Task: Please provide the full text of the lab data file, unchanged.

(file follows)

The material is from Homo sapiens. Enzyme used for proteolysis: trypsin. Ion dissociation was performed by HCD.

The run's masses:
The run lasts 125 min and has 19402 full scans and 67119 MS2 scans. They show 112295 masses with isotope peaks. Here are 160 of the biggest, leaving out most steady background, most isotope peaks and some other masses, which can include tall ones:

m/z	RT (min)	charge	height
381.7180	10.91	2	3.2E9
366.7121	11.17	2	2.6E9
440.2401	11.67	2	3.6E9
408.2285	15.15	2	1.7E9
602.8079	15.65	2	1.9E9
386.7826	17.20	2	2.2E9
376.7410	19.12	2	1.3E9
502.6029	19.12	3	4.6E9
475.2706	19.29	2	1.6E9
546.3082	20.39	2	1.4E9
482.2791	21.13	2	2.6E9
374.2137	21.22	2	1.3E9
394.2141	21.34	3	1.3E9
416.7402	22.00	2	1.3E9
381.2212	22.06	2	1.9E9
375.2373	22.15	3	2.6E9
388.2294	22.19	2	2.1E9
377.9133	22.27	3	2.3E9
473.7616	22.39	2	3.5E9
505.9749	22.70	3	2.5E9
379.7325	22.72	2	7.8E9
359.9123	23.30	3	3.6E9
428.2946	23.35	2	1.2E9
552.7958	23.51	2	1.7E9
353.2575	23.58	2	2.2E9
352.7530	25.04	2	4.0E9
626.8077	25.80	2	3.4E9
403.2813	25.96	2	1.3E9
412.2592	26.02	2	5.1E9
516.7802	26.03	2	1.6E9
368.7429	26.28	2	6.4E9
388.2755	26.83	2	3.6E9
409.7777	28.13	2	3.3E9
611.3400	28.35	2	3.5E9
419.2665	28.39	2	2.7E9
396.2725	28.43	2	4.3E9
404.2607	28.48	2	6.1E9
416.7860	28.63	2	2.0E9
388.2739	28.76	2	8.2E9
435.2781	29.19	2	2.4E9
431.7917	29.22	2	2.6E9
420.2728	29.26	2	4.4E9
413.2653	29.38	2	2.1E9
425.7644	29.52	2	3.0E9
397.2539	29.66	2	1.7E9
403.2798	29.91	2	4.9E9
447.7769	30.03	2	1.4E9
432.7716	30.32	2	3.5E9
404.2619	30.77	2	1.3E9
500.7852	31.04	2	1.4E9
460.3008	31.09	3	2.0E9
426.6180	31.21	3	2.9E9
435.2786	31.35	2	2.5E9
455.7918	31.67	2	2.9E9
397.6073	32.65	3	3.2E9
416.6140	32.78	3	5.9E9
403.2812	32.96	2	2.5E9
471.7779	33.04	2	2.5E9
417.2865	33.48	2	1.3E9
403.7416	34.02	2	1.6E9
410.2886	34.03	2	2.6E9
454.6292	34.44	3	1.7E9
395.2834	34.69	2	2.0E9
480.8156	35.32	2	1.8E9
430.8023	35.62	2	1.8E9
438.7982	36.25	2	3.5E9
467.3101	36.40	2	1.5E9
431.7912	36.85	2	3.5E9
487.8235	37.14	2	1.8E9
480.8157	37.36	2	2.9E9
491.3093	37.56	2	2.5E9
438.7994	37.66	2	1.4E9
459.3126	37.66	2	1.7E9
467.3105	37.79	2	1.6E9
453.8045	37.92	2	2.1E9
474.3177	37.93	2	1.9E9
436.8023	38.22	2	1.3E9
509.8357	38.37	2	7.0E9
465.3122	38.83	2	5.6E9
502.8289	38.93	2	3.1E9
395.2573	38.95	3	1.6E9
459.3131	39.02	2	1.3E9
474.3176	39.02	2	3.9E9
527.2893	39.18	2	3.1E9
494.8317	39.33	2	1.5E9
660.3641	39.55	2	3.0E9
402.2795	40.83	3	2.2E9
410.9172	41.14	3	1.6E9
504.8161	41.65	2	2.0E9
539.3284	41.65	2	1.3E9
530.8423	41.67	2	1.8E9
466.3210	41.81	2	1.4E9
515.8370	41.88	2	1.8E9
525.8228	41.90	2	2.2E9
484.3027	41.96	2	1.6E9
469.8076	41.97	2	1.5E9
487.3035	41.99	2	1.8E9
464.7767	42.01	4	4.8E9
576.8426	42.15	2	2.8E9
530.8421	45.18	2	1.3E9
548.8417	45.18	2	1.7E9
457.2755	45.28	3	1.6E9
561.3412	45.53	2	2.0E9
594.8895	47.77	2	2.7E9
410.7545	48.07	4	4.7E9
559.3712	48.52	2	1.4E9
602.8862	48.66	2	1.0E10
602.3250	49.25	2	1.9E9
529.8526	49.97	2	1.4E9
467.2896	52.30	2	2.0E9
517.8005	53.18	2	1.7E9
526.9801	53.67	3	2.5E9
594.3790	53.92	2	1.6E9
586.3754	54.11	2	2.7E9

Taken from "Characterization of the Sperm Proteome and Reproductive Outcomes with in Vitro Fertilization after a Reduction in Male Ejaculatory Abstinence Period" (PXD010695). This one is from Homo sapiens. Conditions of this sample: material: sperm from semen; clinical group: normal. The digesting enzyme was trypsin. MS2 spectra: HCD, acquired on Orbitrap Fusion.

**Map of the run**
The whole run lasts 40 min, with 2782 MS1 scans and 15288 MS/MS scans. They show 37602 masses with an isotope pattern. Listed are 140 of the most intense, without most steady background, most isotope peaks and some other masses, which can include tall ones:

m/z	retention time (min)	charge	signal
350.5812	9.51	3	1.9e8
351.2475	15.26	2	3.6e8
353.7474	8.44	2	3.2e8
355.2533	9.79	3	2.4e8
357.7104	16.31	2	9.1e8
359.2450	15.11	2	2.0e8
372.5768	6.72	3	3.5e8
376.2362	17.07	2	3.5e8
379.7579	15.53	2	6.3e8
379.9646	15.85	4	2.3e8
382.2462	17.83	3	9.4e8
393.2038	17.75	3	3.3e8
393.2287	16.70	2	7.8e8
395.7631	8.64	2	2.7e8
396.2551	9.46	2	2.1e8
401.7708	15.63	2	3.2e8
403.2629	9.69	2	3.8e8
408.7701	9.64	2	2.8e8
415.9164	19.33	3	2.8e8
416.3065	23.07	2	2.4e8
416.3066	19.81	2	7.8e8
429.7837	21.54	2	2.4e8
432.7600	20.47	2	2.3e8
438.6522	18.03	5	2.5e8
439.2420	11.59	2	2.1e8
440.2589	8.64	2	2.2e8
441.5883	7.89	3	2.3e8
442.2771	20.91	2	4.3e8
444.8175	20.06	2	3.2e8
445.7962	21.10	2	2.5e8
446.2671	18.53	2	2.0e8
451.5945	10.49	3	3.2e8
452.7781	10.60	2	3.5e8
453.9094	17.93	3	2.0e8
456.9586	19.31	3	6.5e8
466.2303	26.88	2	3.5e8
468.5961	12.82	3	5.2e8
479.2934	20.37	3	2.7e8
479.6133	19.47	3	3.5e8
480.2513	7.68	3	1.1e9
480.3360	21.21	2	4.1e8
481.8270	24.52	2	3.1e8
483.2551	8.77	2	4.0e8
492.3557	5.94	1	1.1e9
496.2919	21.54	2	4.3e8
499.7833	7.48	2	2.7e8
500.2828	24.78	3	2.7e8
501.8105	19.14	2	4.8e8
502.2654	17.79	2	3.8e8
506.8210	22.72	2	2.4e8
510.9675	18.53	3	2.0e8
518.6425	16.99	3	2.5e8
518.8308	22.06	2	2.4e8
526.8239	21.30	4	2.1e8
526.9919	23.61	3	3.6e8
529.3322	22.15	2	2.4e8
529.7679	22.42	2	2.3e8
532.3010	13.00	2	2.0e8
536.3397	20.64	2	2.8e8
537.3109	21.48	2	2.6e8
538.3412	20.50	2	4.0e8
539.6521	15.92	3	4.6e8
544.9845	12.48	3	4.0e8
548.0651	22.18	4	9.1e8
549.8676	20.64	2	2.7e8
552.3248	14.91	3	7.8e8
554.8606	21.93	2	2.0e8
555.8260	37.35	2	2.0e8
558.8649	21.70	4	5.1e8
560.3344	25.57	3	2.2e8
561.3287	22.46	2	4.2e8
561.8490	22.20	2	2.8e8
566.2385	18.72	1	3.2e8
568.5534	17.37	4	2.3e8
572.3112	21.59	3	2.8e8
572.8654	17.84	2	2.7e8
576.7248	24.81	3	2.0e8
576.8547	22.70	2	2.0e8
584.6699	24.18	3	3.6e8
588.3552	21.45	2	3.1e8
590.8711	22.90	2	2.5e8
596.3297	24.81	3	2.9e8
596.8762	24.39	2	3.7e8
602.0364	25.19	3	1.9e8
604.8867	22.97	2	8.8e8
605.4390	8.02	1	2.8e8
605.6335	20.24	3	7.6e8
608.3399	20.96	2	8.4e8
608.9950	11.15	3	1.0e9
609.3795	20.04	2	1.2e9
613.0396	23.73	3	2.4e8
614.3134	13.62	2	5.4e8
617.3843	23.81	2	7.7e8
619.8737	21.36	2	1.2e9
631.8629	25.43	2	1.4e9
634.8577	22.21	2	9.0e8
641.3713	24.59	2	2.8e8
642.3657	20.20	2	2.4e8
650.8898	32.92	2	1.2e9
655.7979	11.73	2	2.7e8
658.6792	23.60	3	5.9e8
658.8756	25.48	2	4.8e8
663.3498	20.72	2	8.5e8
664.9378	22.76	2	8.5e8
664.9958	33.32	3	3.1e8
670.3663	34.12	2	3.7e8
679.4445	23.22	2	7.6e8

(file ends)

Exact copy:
The material is from Homo sapiens. Enzyme used for proteolysis: trypsin. Ion dissociation was performed by HCD.

The run's masses:
The run lasts 125 min and has 19402 full scans and 67119 MS2 scans. They show 112295 masses with isotope peaks. Here are 160 of the biggest, leaving out most steady background, most isotope peaks and some other masses, which can include tall ones:

m/z	RT (min)	charge	height
381.7180	10.91	2	3.2E9
366.7121	11.17	2	2.6E9
440.2401	11.67	2	3.6E9
408.2285	15.15	2	1.7E9
602.8079	15.65	2	1.9E9
386.7826	17.20	2	2.2E9
376.7410	19.12	2	1.3E9
502.6029	19.12	3	4.6E9
475.2706	19.29	2	1.6E9
546.3082	20.39	2	1.4E9
482.2791	21.13	2	2.6E9
374.2137	21.22	2	1.3E9
394.2141	21.34	3	1.3E9
416.7402	22.00	2	1.3E9
381.2212	22.06	2	1.9E9
375.2373	22.15	3	2.6E9
388.2294	22.19	2	2.1E9
377.9133	22.27	3	2.3E9
473.7616	22.39	2	3.5E9
505.9749	22.70	3	2.5E9
379.7325	22.72	2	7.8E9
359.9123	23.30	3	3.6E9
428.2946	23.35	2	1.2E9
552.7958	23.51	2	1.7E9
353.2575	23.58	2	2.2E9
352.7530	25.04	2	4.0E9
626.8077	25.80	2	3.4E9
403.2813	25.96	2	1.3E9
412.2592	26.02	2	5.1E9
516.7802	26.03	2	1.6E9
368.7429	26.28	2	6.4E9
388.2755	26.83	2	3.6E9
409.7777	28.13	2	3.3E9
611.3400	28.35	2	3.5E9
419.2665	28.39	2	2.7E9
396.2725	28.43	2	4.3E9
404.2607	28.48	2	6.1E9
416.7860	28.63	2	2.0E9
388.2739	28.76	2	8.2E9
435.2781	29.19	2	2.4E9
431.7917	29.22	2	2.6E9
420.2728	29.26	2	4.4E9
413.2653	29.38	2	2.1E9
425.7644	29.52	2	3.0E9
397.2539	29.66	2	1.7E9
403.2798	29.91	2	4.9E9
447.7769	30.03	2	1.4E9
432.7716	30.32	2	3.5E9
404.2619	30.77	2	1.3E9
500.7852	31.04	2	1.4E9
460.3008	31.09	3	2.0E9
426.6180	31.21	3	2.9E9
435.2786	31.35	2	2.5E9
455.7918	31.67	2	2.9E9
397.6073	32.65	3	3.2E9
416.6140	32.78	3	5.9E9
403.2812	32.96	2	2.5E9
471.7779	33.04	2	2.5E9
417.2865	33.48	2	1.3E9
403.7416	34.02	2	1.6E9
410.2886	34.03	2	2.6E9
454.6292	34.44	3	1.7E9
395.2834	34.69	2	2.0E9
480.8156	35.32	2	1.8E9
430.8023	35.62	2	1.8E9
438.7982	36.25	2	3.5E9
467.3101	36.40	2	1.5E9
431.7912	36.85	2	3.5E9
487.8235	37.14	2	1.8E9
480.8157	37.36	2	2.9E9
491.3093	37.56	2	2.5E9
438.7994	37.66	2	1.4E9
459.3126	37.66	2	1.7E9
467.3105	37.79	2	1.6E9
453.8045	37.92	2	2.1E9
474.3177	37.93	2	1.9E9
436.8023	38.22	2	1.3E9
509.8357	38.37	2	7.0E9
465.3122	38.83	2	5.6E9
502.8289	38.93	2	3.1E9
395.2573	38.95	3	1.6E9
459.3131	39.02	2	1.3E9
474.3176	39.02	2	3.9E9
527.2893	39.18	2	3.1E9
494.8317	39.33	2	1.5E9
660.3641	39.55	2	3.0E9
402.2795	40.83	3	2.2E9
410.9172	41.14	3	1.6E9
504.8161	41.65	2	2.0E9
539.3284	41.65	2	1.3E9
530.8423	41.67	2	1.8E9
466.3210	41.81	2	1.4E9
515.8370	41.88	2	1.8E9
525.8228	41.90	2	2.2E9
484.3027	41.96	2	1.6E9
469.8076	41.97	2	1.5E9
487.3035	41.99	2	1.8E9
464.7767	42.01	4	4.8E9
576.8426	42.15	2	2.8E9
530.8421	45.18	2	1.3E9
548.8417	45.18	2	1.7E9
457.2755	45.28	3	1.6E9
561.3412	45.53	2	2.0E9
594.8895	47.77	2	2.7E9
410.7545	48.07	4	4.7E9
559.3712	48.52	2	1.4E9
602.8862	48.66	2	1.0E10
602.3250	49.25	2	1.9E9
529.8526	49.97	2	1.4E9
467.2896	52.30	2	2.0E9
517.8005	53.18	2	1.7E9
526.9801	53.67	3	2.5E9
594.3790	53.92	2	1.6E9
586.3754	54.11	2	2.7E9

Taken from "Characterization of the Sperm Proteome and Reproductive Outcomes with in Vitro Fertilization after a Reduction in Male Ejaculatory Abstinence Period" (PXD010695). This one is from Homo sapiens. Conditions of this sample: material: sperm from semen; clinical group: normal. The digesting enzyme was trypsin. MS2 spectra: HCD, acquired on Orbitrap Fusion.

**Map of the run**
The whole run lasts 40 min, with 2782 MS1 scans and 15288 MS/MS scans. They show 37602 masses with an isotope pattern. Listed are 140 of the most intense, without most steady background, most isotope peaks and some other masses, which can include tall ones:

m/z	retention time (min)	charge	signal
350.5812	9.51	3	1.9e8
351.2475	15.26	2	3.6e8
353.7474	8.44	2	3.2e8
355.2533	9.79	3	2.4e8
357.7104	16.31	2	9.1e8
359.2450	15.11	2	2.0e8
372.5768	6.72	3	3.5e8
376.2362	17.07	2	3.5e8
379.7579	15.53	2	6.3e8
379.9646	15.85	4	2.3e8
382.2462	17.83	3	9.4e8
393.2038	17.75	3	3.3e8
393.2287	16.70	2	7.8e8
395.7631	8.64	2	2.7e8
396.2551	9.46	2	2.1e8
401.7708	15.63	2	3.2e8
403.2629	9.69	2	3.8e8
408.7701	9.64	2	2.8e8
415.9164	19.33	3	2.8e8
416.3065	23.07	2	2.4e8
416.3066	19.81	2	7.8e8
429.7837	21.54	2	2.4e8
432.7600	20.47	2	2.3e8
438.6522	18.03	5	2.5e8
439.2420	11.59	2	2.1e8
440.2589	8.64	2	2.2e8
441.5883	7.89	3	2.3e8
442.2771	20.91	2	4.3e8
444.8175	20.06	2	3.2e8
445.7962	21.10	2	2.5e8
446.2671	18.53	2	2.0e8
451.5945	10.49	3	3.2e8
452.7781	10.60	2	3.5e8
453.9094	17.93	3	2.0e8
456.9586	19.31	3	6.5e8
466.2303	26.88	2	3.5e8
468.5961	12.82	3	5.2e8
479.2934	20.37	3	2.7e8
479.6133	19.47	3	3.5e8
480.2513	7.68	3	1.1e9
480.3360	21.21	2	4.1e8
481.8270	24.52	2	3.1e8
483.2551	8.77	2	4.0e8
492.3557	5.94	1	1.1e9
496.2919	21.54	2	4.3e8
499.7833	7.48	2	2.7e8
500.2828	24.78	3	2.7e8
501.8105	19.14	2	4.8e8
502.2654	17.79	2	3.8e8
506.8210	22.72	2	2.4e8
510.9675	18.53	3	2.0e8
518.6425	16.99	3	2.5e8
518.8308	22.06	2	2.4e8
526.8239	21.30	4	2.1e8
526.9919	23.61	3	3.6e8
529.3322	22.15	2	2.4e8
529.7679	22.42	2	2.3e8
532.3010	13.00	2	2.0e8
536.3397	20.64	2	2.8e8
537.3109	21.48	2	2.6e8
538.3412	20.50	2	4.0e8
539.6521	15.92	3	4.6e8
544.9845	12.48	3	4.0e8
548.0651	22.18	4	9.1e8
549.8676	20.64	2	2.7e8
552.3248	14.91	3	7.8e8
554.8606	21.93	2	2.0e8
555.8260	37.35	2	2.0e8
558.8649	21.70	4	5.1e8
560.3344	25.57	3	2.2e8
561.3287	22.46	2	4.2e8
561.8490	22.20	2	2.8e8
566.2385	18.72	1	3.2e8
568.5534	17.37	4	2.3e8
572.3112	21.59	3	2.8e8
572.8654	17.84	2	2.7e8
576.7248	24.81	3	2.0e8
576.8547	22.70	2	2.0e8
584.6699	24.18	3	3.6e8
588.3552	21.45	2	3.1e8
590.8711	22.90	2	2.5e8
596.3297	24.81	3	2.9e8
596.8762	24.39	2	3.7e8
602.0364	25.19	3	1.9e8
604.8867	22.97	2	8.8e8
605.4390	8.02	1	2.8e8
605.6335	20.24	3	7.6e8
608.3399	20.96	2	8.4e8
608.9950	11.15	3	1.0e9
609.3795	20.04	2	1.2e9
613.0396	23.73	3	2.4e8
614.3134	13.62	2	5.4e8
617.3843	23.81	2	7.7e8
619.8737	21.36	2	1.2e9
631.8629	25.43	2	1.4e9
634.8577	22.21	2	9.0e8
641.3713	24.59	2	2.8e8
642.3657	20.20	2	2.4e8
650.8898	32.92	2	1.2e9
655.7979	11.73	2	2.7e8
658.6792	23.60	3	5.9e8
658.8756	25.48	2	4.8e8
663.3498	20.72	2	8.5e8
664.9378	22.76	2	8.5e8
664.9958	33.32	3	3.1e8
670.3663	34.12	2	3.7e8
679.4445	23.22	2	7.6e8